In re Mendes

Decision Date29 October 2020
Docket NumberSJC-12857
Citation486 Mass. 139,156 N.E.3d 188
Parties Mark MENDES'S CASE.
CourtUnited States State Supreme Judicial Court of Massachusetts Supreme Court

John M. Sahady, Fall River, for the claimant.

Richard L. Neumeier, Boston, (John C. White, Boston, also present) for the insurer.

Kathy Jo Cook, Thomas R. Murphy, Kevin J. Powers, & Patrick M. Groulx, for Massachusetts Academy of Trial Attorneys, amicus curiae, submitted a brief.

Present: Gants, C.J., Lenk, Gaziano, Lowy, Budd, Cypher, & Kafker, JJ.1


The claimant, Mark Mendes, is a Massachusetts resident who entered into an employment contract, performed much of the work, and was injured all outside the Commonwealth. After protracted administrative proceedings in the Department of Industrial Accidents (department), his claim for workers' compensation ultimately was denied and dismissed by the department's reviewing board (board), which determined that the department lacked subject matter jurisdiction over the claim. The claimant appealed from that determination to the Appeals Court, and we granted an application for direct appellate review.

We conclude that, given the significant contacts between the claimant's employment and the Commonwealth, the workers' compensation act (act), G. L. c. 152, confers jurisdiction on the department to adjudicate his claim.2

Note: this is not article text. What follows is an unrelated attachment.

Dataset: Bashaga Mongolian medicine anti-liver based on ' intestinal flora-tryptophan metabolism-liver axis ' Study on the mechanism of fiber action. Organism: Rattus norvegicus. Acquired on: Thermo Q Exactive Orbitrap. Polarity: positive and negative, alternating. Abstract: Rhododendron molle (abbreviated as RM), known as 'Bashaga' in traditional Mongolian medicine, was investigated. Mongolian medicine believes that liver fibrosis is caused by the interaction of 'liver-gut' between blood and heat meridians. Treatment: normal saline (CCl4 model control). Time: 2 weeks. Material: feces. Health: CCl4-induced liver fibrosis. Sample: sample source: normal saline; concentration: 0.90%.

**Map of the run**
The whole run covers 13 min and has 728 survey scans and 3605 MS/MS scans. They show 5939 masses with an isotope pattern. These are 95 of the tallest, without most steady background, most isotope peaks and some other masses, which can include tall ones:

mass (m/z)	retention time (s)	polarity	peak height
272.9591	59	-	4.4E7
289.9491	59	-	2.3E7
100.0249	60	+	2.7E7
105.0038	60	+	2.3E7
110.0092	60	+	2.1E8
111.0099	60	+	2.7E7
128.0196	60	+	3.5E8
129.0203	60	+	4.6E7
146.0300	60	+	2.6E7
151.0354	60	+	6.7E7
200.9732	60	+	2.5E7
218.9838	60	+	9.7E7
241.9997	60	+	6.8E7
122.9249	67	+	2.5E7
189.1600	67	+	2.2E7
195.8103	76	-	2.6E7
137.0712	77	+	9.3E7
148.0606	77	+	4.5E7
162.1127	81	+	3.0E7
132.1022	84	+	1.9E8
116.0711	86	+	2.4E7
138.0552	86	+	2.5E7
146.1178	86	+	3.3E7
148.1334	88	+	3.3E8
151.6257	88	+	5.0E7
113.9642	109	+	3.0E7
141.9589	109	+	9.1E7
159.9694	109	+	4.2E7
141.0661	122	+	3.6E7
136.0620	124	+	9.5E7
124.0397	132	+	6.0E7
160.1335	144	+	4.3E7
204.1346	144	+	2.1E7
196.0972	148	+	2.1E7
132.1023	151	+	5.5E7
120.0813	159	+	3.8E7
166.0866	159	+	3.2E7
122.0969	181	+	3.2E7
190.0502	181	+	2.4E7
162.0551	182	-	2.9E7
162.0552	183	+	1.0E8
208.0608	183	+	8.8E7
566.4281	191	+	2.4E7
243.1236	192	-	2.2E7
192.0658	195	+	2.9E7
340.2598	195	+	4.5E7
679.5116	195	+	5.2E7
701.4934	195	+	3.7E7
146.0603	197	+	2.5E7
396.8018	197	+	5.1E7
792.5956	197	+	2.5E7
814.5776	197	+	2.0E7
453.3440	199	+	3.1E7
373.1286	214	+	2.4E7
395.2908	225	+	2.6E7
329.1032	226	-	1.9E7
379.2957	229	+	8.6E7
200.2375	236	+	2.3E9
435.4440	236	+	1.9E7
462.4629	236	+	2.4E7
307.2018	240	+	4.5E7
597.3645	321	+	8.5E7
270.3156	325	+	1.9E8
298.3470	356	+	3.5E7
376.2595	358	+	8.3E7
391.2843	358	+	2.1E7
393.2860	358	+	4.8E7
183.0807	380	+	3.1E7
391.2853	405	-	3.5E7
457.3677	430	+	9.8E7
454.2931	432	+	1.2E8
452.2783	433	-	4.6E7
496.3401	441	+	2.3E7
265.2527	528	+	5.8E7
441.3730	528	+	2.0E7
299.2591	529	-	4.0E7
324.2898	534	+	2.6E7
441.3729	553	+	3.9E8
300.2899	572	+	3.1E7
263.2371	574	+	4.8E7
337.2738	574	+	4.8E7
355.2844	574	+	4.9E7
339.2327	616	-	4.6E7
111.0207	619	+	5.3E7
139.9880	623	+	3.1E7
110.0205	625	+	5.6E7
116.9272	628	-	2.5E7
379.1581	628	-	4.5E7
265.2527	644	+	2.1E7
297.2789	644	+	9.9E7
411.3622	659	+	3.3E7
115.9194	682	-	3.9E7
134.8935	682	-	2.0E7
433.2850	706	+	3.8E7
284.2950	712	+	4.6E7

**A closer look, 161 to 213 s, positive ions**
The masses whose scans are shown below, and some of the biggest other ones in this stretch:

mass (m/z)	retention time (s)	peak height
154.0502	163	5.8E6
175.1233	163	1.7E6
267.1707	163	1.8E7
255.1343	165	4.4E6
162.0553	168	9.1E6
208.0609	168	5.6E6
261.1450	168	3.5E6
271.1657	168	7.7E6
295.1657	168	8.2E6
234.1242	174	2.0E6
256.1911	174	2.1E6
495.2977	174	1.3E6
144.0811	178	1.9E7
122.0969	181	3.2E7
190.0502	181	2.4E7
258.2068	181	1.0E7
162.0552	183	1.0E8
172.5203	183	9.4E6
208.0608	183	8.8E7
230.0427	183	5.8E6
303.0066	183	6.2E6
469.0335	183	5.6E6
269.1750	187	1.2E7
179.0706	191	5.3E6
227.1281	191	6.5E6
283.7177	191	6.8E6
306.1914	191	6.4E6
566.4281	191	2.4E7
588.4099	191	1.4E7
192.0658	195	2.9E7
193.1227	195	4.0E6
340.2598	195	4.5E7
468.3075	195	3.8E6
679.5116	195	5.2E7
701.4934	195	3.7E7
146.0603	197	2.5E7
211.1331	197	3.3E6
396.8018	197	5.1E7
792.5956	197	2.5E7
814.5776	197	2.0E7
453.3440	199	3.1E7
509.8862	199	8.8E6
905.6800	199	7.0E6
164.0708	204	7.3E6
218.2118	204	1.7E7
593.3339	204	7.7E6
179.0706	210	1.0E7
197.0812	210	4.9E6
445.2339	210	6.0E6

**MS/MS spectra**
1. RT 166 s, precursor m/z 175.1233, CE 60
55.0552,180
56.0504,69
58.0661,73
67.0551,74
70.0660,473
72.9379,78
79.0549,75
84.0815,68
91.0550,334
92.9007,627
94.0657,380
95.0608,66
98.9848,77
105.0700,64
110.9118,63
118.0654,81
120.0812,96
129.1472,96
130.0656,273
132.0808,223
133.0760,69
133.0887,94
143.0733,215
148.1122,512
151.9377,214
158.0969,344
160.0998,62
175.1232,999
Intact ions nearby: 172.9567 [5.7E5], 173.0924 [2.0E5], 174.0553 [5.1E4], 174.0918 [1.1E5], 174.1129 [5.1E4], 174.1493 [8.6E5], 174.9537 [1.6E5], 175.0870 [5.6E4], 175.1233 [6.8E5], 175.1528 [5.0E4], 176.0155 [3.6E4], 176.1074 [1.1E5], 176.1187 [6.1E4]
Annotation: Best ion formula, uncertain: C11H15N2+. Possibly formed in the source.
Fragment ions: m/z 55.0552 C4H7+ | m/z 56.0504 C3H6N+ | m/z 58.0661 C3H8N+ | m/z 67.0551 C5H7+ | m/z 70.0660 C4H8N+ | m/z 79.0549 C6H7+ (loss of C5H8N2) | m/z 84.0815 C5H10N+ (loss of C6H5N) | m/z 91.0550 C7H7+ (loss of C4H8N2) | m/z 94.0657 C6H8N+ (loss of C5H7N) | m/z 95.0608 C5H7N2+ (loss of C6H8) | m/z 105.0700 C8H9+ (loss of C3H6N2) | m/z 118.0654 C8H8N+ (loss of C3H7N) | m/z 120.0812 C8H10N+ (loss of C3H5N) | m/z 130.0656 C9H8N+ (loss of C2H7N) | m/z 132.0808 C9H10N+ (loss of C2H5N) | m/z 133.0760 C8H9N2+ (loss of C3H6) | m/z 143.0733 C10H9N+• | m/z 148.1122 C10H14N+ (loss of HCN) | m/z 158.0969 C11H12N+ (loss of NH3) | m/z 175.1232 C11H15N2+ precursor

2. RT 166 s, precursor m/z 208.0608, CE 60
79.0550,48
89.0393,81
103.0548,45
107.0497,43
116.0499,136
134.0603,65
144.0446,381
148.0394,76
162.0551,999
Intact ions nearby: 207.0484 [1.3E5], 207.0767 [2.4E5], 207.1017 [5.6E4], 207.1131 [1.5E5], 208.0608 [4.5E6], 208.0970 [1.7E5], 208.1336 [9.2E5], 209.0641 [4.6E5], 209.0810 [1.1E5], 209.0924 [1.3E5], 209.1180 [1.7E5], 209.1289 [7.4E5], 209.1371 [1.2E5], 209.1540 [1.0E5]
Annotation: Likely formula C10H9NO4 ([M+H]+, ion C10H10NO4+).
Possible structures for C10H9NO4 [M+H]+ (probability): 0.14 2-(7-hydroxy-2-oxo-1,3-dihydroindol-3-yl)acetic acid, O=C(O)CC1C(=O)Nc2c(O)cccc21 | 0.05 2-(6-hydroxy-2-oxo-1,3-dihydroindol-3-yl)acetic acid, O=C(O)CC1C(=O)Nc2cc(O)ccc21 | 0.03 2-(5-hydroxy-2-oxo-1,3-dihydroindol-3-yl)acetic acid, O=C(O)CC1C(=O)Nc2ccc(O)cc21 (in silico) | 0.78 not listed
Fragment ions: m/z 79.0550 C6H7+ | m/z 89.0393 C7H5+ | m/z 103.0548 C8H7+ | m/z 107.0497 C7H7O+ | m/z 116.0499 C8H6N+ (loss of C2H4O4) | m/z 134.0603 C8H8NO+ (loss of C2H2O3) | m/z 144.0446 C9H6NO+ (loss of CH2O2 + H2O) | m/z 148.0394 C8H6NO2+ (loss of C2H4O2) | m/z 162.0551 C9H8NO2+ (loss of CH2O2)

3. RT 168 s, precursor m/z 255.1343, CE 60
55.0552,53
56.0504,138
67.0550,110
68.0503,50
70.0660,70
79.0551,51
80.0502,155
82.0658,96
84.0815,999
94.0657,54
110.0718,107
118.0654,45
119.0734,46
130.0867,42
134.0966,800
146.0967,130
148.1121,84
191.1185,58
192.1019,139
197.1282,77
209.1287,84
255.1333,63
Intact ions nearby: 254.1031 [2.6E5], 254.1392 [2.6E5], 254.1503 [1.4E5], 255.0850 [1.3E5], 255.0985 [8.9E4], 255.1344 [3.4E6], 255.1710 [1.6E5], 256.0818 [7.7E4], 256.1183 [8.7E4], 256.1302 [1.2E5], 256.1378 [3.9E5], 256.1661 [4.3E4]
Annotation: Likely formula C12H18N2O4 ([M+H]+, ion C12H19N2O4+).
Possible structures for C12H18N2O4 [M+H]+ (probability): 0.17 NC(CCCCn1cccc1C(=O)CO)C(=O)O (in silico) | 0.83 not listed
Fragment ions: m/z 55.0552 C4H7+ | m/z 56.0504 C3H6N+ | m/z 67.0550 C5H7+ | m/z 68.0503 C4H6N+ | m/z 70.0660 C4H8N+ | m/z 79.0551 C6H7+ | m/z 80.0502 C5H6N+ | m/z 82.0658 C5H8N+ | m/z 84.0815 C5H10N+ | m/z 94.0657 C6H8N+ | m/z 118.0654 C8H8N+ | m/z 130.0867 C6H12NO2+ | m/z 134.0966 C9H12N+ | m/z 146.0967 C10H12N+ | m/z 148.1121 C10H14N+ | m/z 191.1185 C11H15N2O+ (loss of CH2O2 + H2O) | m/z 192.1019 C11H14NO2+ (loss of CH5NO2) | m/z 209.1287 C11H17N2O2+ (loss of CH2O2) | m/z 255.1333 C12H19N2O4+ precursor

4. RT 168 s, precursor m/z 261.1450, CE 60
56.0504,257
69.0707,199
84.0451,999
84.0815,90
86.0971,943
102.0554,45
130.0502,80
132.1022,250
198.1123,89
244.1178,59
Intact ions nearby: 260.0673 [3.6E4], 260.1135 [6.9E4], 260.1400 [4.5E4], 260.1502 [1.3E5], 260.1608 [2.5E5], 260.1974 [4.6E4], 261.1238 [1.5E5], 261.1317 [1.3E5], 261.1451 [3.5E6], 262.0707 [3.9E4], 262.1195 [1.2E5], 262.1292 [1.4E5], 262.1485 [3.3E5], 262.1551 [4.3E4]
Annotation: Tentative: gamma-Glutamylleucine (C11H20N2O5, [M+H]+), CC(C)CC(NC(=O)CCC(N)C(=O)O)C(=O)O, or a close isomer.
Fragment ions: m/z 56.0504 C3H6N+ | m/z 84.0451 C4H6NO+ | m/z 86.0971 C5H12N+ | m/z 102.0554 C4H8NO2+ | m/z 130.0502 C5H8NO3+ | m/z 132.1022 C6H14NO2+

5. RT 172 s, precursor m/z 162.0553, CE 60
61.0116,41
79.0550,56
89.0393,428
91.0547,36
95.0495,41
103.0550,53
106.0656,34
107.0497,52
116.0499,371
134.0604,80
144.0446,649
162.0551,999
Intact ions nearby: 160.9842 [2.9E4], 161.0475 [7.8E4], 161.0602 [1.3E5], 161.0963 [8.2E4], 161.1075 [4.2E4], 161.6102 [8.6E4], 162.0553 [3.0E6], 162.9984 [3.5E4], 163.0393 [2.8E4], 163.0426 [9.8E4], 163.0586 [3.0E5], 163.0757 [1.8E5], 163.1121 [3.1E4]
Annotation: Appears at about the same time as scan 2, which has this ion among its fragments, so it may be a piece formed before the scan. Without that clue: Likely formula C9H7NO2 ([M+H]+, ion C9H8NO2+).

Background. 1. Workers' compensation act. Originally passed in 1911, see St. 1911, c. 751, the act was a "response to strong public sentiment that the remedies afforded by actions of tort at common law did not provide adequate protections to workers." Neff v. Commissioner of the Dep't of Indus. Accs., 421 Mass. 70, 73, 653 N.E.2d 556 (1995), citing Young v. Duncan, 218 Mass. 346, 349, 106 N.E. 1 (1914). The act provides: "If an employee ... receives a personal injury arising out of and in the course of his employment ... in the business affairs or undertakings of his employer, and whether within or without the commonwealth, he shall be paid compensation by the insurer or self-insurer" as provided for in the act. G. L. c. 152, § 26.